After 13 years in the District, Betsy Rothstein quietly quit her job as a features editor and gossip columnist of The Hill newspaper in the middle of 2009 and undertook a sabbatical of sorts—a “detox” she calls it, though not in the celebrity rehab sense—to Portland, Ore., where friends from her post-college days in Denver had been begging her for years to move. She hung out in coffee shops and did a lot of yoga, cultivating a sense of inner peace that would come in quite handy later on in this story. And she channeled her outsider’s perspective into the odd freelance pitch.
“You know how Portland is kind of… hippie, right, and people grow their hair out longer there, and facial hair?” she says quietly. “Well, I really wasn’t used to that. I felt like I was seeing Jesus everywhere I went.” Sharing the observation with an editor at the local newspaper Willamette Week, the petite reporter was quickly dispatched on a mission to find enough local men who fit the description to compile a “12 Jesuses” cover story pegged to the Christmas holidays.
But 12 is a rather large number in the hack trend story business. Three candidates fell through after exhibiting conspicuously un-Christlike behavior. Some days sorely tested her resilience. “Sometimes I would wake up in the morning and tell myself, ‘OK, today is the day I am going to meet Him,’” she says. “But I would never meet any Jesuses on those days. It was only the days that I forgot about Jesus, or got distracted by something else, that I would find Him.” She ultimately fulfilled her quota. And then, as inconspicuously as she’d arrived, she flew away.
By the time the story ran two days before Christmas 2009, she was back in D.C., with a new gig editing the gossip blog Fishbowl DC, the five-year old Washington outlet of the New York-based press navel-gazer website MediaBistro. She embarked upon the mission with the same editorial philosophy that had brought “12 Jesuses” to fruition: Show up. Write what you see. Don’t force trends that aren’t there. And pay attention to the hair.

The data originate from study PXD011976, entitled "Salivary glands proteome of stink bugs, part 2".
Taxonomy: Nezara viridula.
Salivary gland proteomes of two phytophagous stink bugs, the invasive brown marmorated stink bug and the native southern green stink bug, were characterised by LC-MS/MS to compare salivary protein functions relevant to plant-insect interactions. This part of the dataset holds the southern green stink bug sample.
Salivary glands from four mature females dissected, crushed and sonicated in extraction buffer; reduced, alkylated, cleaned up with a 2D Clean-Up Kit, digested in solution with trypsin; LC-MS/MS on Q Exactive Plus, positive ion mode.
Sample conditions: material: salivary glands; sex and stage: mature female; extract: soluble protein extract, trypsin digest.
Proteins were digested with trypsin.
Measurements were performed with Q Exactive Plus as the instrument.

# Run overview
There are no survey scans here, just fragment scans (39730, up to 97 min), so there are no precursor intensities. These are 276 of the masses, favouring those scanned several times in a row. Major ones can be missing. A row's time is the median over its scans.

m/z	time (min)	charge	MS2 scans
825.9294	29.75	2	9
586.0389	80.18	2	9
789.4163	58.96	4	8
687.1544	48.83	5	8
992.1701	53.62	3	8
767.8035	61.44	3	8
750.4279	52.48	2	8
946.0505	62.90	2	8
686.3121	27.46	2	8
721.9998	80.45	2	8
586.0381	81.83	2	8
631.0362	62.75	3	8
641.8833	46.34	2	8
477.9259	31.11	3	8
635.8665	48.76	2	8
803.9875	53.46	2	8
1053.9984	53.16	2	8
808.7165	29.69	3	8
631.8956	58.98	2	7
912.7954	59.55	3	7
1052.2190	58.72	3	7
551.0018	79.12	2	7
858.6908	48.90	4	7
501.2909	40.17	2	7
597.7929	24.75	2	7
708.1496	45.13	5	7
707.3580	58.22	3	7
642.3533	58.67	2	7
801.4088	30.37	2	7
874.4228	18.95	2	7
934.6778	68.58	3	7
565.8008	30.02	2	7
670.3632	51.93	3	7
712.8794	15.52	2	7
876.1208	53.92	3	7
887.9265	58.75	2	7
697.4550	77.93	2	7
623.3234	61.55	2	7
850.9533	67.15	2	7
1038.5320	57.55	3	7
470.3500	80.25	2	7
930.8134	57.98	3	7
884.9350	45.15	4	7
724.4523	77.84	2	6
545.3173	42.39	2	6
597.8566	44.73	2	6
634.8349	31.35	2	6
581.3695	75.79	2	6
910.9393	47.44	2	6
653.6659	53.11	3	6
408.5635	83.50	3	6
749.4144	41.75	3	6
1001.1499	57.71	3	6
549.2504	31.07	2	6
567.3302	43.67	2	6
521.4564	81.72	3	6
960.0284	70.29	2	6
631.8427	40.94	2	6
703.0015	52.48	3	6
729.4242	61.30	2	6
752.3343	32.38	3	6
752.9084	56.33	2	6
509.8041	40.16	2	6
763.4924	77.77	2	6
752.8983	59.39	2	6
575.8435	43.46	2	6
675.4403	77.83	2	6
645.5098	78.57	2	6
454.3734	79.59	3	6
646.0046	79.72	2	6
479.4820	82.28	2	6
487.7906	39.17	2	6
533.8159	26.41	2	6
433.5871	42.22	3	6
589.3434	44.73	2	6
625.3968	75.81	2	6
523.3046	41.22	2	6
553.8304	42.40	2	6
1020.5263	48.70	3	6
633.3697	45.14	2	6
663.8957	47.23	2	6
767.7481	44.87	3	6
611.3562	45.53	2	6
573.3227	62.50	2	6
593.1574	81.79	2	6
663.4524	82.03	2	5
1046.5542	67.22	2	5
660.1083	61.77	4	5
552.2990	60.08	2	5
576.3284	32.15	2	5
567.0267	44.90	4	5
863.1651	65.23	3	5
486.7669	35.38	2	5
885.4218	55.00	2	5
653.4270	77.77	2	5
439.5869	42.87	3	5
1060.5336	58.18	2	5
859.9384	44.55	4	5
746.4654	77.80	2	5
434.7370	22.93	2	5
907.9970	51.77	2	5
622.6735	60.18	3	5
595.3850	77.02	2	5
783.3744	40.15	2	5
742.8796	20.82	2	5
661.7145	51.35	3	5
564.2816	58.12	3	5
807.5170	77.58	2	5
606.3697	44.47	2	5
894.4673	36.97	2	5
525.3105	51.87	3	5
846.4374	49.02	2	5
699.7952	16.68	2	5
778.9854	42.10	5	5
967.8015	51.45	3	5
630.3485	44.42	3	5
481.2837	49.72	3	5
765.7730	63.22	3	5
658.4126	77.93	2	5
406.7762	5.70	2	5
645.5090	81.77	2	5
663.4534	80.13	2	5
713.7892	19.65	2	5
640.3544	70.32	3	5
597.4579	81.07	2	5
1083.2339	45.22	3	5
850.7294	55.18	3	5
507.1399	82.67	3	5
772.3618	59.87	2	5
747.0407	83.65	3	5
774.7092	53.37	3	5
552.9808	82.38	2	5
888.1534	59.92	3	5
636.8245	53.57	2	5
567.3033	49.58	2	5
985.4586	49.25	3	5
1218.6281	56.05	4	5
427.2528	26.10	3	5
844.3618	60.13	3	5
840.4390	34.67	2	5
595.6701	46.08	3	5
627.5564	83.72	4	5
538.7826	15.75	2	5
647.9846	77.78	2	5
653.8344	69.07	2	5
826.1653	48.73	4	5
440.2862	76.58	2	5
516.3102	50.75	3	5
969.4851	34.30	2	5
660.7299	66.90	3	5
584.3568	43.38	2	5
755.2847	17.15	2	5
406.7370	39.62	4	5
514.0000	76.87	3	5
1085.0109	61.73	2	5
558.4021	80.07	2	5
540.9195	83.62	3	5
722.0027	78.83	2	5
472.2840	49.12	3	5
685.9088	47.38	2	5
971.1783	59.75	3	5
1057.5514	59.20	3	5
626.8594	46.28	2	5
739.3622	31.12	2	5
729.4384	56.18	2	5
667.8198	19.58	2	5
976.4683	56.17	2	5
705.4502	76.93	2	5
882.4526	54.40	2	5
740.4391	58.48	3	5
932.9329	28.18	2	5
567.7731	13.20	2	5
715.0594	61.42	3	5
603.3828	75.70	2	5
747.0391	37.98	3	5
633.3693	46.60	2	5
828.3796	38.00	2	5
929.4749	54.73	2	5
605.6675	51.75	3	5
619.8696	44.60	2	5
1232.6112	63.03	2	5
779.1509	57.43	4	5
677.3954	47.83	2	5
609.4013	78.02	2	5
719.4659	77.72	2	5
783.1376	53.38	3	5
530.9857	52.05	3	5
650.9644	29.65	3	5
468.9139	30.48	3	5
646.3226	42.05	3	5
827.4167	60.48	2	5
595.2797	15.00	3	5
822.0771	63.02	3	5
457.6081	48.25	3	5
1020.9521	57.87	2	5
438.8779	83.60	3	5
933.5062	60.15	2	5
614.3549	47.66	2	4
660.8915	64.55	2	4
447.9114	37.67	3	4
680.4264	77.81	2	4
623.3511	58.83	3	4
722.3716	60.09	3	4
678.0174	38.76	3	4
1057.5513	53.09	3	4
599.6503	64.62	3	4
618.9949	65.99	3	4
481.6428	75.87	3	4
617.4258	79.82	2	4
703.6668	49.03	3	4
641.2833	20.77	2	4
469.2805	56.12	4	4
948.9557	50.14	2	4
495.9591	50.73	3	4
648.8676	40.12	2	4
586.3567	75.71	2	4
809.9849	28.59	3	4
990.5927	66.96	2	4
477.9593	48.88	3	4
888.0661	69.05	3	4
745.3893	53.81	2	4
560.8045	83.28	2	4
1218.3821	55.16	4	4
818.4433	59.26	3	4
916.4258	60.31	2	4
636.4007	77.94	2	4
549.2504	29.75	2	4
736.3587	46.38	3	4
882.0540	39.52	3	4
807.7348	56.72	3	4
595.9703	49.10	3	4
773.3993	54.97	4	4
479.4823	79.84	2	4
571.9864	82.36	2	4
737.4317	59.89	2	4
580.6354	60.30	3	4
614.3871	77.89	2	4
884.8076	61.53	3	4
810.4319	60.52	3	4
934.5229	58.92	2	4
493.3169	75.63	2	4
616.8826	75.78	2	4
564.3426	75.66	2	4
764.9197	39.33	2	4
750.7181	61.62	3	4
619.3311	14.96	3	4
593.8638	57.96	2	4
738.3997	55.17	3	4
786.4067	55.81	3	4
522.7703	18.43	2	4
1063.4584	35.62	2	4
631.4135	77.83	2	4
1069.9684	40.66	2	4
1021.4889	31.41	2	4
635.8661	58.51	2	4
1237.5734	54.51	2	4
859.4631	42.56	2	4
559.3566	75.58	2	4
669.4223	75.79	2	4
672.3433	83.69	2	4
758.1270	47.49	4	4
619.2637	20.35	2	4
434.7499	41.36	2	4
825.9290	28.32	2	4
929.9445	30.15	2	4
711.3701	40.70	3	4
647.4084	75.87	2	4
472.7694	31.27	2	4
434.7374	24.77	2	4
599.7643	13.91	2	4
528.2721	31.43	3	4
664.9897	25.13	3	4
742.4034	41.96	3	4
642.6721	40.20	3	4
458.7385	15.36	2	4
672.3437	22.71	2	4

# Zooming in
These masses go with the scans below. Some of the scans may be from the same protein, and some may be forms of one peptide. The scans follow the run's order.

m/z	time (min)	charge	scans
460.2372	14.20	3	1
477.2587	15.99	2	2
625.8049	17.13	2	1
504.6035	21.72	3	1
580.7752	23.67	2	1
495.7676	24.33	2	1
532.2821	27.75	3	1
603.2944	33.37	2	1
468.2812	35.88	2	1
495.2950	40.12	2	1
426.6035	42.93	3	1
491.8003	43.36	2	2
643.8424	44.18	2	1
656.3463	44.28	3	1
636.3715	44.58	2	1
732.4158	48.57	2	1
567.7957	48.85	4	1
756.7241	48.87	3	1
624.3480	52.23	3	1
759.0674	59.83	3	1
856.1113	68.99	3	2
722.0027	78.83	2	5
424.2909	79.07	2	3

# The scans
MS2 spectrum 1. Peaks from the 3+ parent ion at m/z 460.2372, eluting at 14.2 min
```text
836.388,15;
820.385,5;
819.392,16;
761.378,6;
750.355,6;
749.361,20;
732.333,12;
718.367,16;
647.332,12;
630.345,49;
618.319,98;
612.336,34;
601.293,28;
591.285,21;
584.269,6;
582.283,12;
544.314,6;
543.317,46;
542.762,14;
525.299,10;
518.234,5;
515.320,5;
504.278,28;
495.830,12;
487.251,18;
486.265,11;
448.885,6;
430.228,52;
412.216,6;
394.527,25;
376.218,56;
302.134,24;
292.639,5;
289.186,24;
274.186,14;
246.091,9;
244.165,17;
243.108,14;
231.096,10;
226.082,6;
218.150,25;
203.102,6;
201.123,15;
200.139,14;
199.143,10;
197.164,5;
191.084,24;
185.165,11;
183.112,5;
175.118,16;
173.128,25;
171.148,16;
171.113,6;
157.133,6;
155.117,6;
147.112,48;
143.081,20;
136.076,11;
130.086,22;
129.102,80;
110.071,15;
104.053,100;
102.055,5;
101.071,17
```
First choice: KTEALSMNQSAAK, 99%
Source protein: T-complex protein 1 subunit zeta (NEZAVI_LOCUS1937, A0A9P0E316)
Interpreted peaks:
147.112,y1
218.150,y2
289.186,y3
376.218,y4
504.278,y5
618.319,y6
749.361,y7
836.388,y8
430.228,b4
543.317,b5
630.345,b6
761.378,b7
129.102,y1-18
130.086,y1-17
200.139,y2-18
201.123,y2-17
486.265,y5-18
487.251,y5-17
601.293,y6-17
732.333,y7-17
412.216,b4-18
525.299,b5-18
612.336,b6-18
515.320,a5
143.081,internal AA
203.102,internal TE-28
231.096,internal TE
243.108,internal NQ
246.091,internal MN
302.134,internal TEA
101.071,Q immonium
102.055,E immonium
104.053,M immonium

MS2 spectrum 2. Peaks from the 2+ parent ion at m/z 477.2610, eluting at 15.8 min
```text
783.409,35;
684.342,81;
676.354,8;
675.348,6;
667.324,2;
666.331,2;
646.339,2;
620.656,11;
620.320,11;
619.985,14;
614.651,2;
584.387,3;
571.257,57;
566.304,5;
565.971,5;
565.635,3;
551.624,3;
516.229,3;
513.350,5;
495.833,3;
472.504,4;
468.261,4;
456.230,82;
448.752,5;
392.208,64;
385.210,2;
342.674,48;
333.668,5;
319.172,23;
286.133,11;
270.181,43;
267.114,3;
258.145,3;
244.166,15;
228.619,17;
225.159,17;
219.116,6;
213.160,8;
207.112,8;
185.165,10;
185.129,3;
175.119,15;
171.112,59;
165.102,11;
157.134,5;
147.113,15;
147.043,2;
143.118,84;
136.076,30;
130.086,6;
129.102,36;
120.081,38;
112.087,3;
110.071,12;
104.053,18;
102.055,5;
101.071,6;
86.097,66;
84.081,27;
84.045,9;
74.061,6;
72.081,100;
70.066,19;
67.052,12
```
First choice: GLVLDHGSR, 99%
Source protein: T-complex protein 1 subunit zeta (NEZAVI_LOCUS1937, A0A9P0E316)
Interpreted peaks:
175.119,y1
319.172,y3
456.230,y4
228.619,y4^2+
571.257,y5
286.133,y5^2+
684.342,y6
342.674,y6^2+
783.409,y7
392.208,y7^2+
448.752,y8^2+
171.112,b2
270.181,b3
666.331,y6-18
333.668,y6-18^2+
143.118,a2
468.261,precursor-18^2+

“Hair is really important,” Rothstein muses with a half-giggle. In the year since she took the helm the word “hair” has appeared 78 times on Fishbowl DC. During that time, Rothstein has become perhaps the most improbably controversial figure in the D.C. media.
“She is evil,” Jim Newell, the Gawker politics blogger, informed me via IM a few months before I moved here. Around the same time Alex Pareene, another former colleague and friend now at Salon, wrote a post calling her a “hack” known for “toiling in near-obscurity” authoring “inexplicably nasty, personal items about other D.C. journalists” (whom she “seemingly”—albeit sadly mistakenly—”considered her competition”). In an e-mail, Huffington Post’s Jason Linkins dubbed Rothstein “the platonic ideal of a complete fucking moron”; on Twitter he has referred to the “Fishbowl fuck” as a “scumbag” who should “DIAF” (die in a fire).
One can cull the opinions of political bloggers to yield similarly venomous indictments about almost anyone. But there is something exceptional about the Rothstein jihadists. For one, the men I have just quoted are all personal friends (and in two cases, former co-workers) who possess what I feel to be near-irrefutable judgment. More curiously, all were aware before I was that my editors were planning a profile of Rothstein. As was Chris Hayes of The Nation, an acquaintance of mine and frequent subject of Rothstein’s blog posts who, like Linkins, e-mailed before I had made a single phone call on the piece to gleefully inform me that “a little birdie” had informed them of my latest assignment. “As a sustained performance art project that investigates the depthless absurdity of the media’s recursive fascination with itself, it is without peer,” Hayes wrote, unprompted, about Fishbowl.
Another local journalist I met later on in the process also volunteered that he had spoken extensively with one of my editors about the necessity of a proper critique of Rothstein’s tenure at the blog; he didn’t want to be quoted by name on grounds that the blog had gotten too “toxic” under her leadership. When pressed to elaborate on his grievances, however, he conceded he barely read Fishbowl anymore, which was somewhat demoralizing.
Could putting people like Howard Fineman on “hair watch” have really engendered such hatred? Well, not completely. Critics also carp about her frequent copy editing errors and awkward sentence structure, along with her infuriating inability to “break news.” But rather paradoxically, it was the one instance in which Rothstein did actually break big-time D.C. media news—the tale of “objective” reporter David Weigel’s anti-right wing rants on the invitation-only Journolist Google group—that galvanized the vicious anti-Betsy consensus.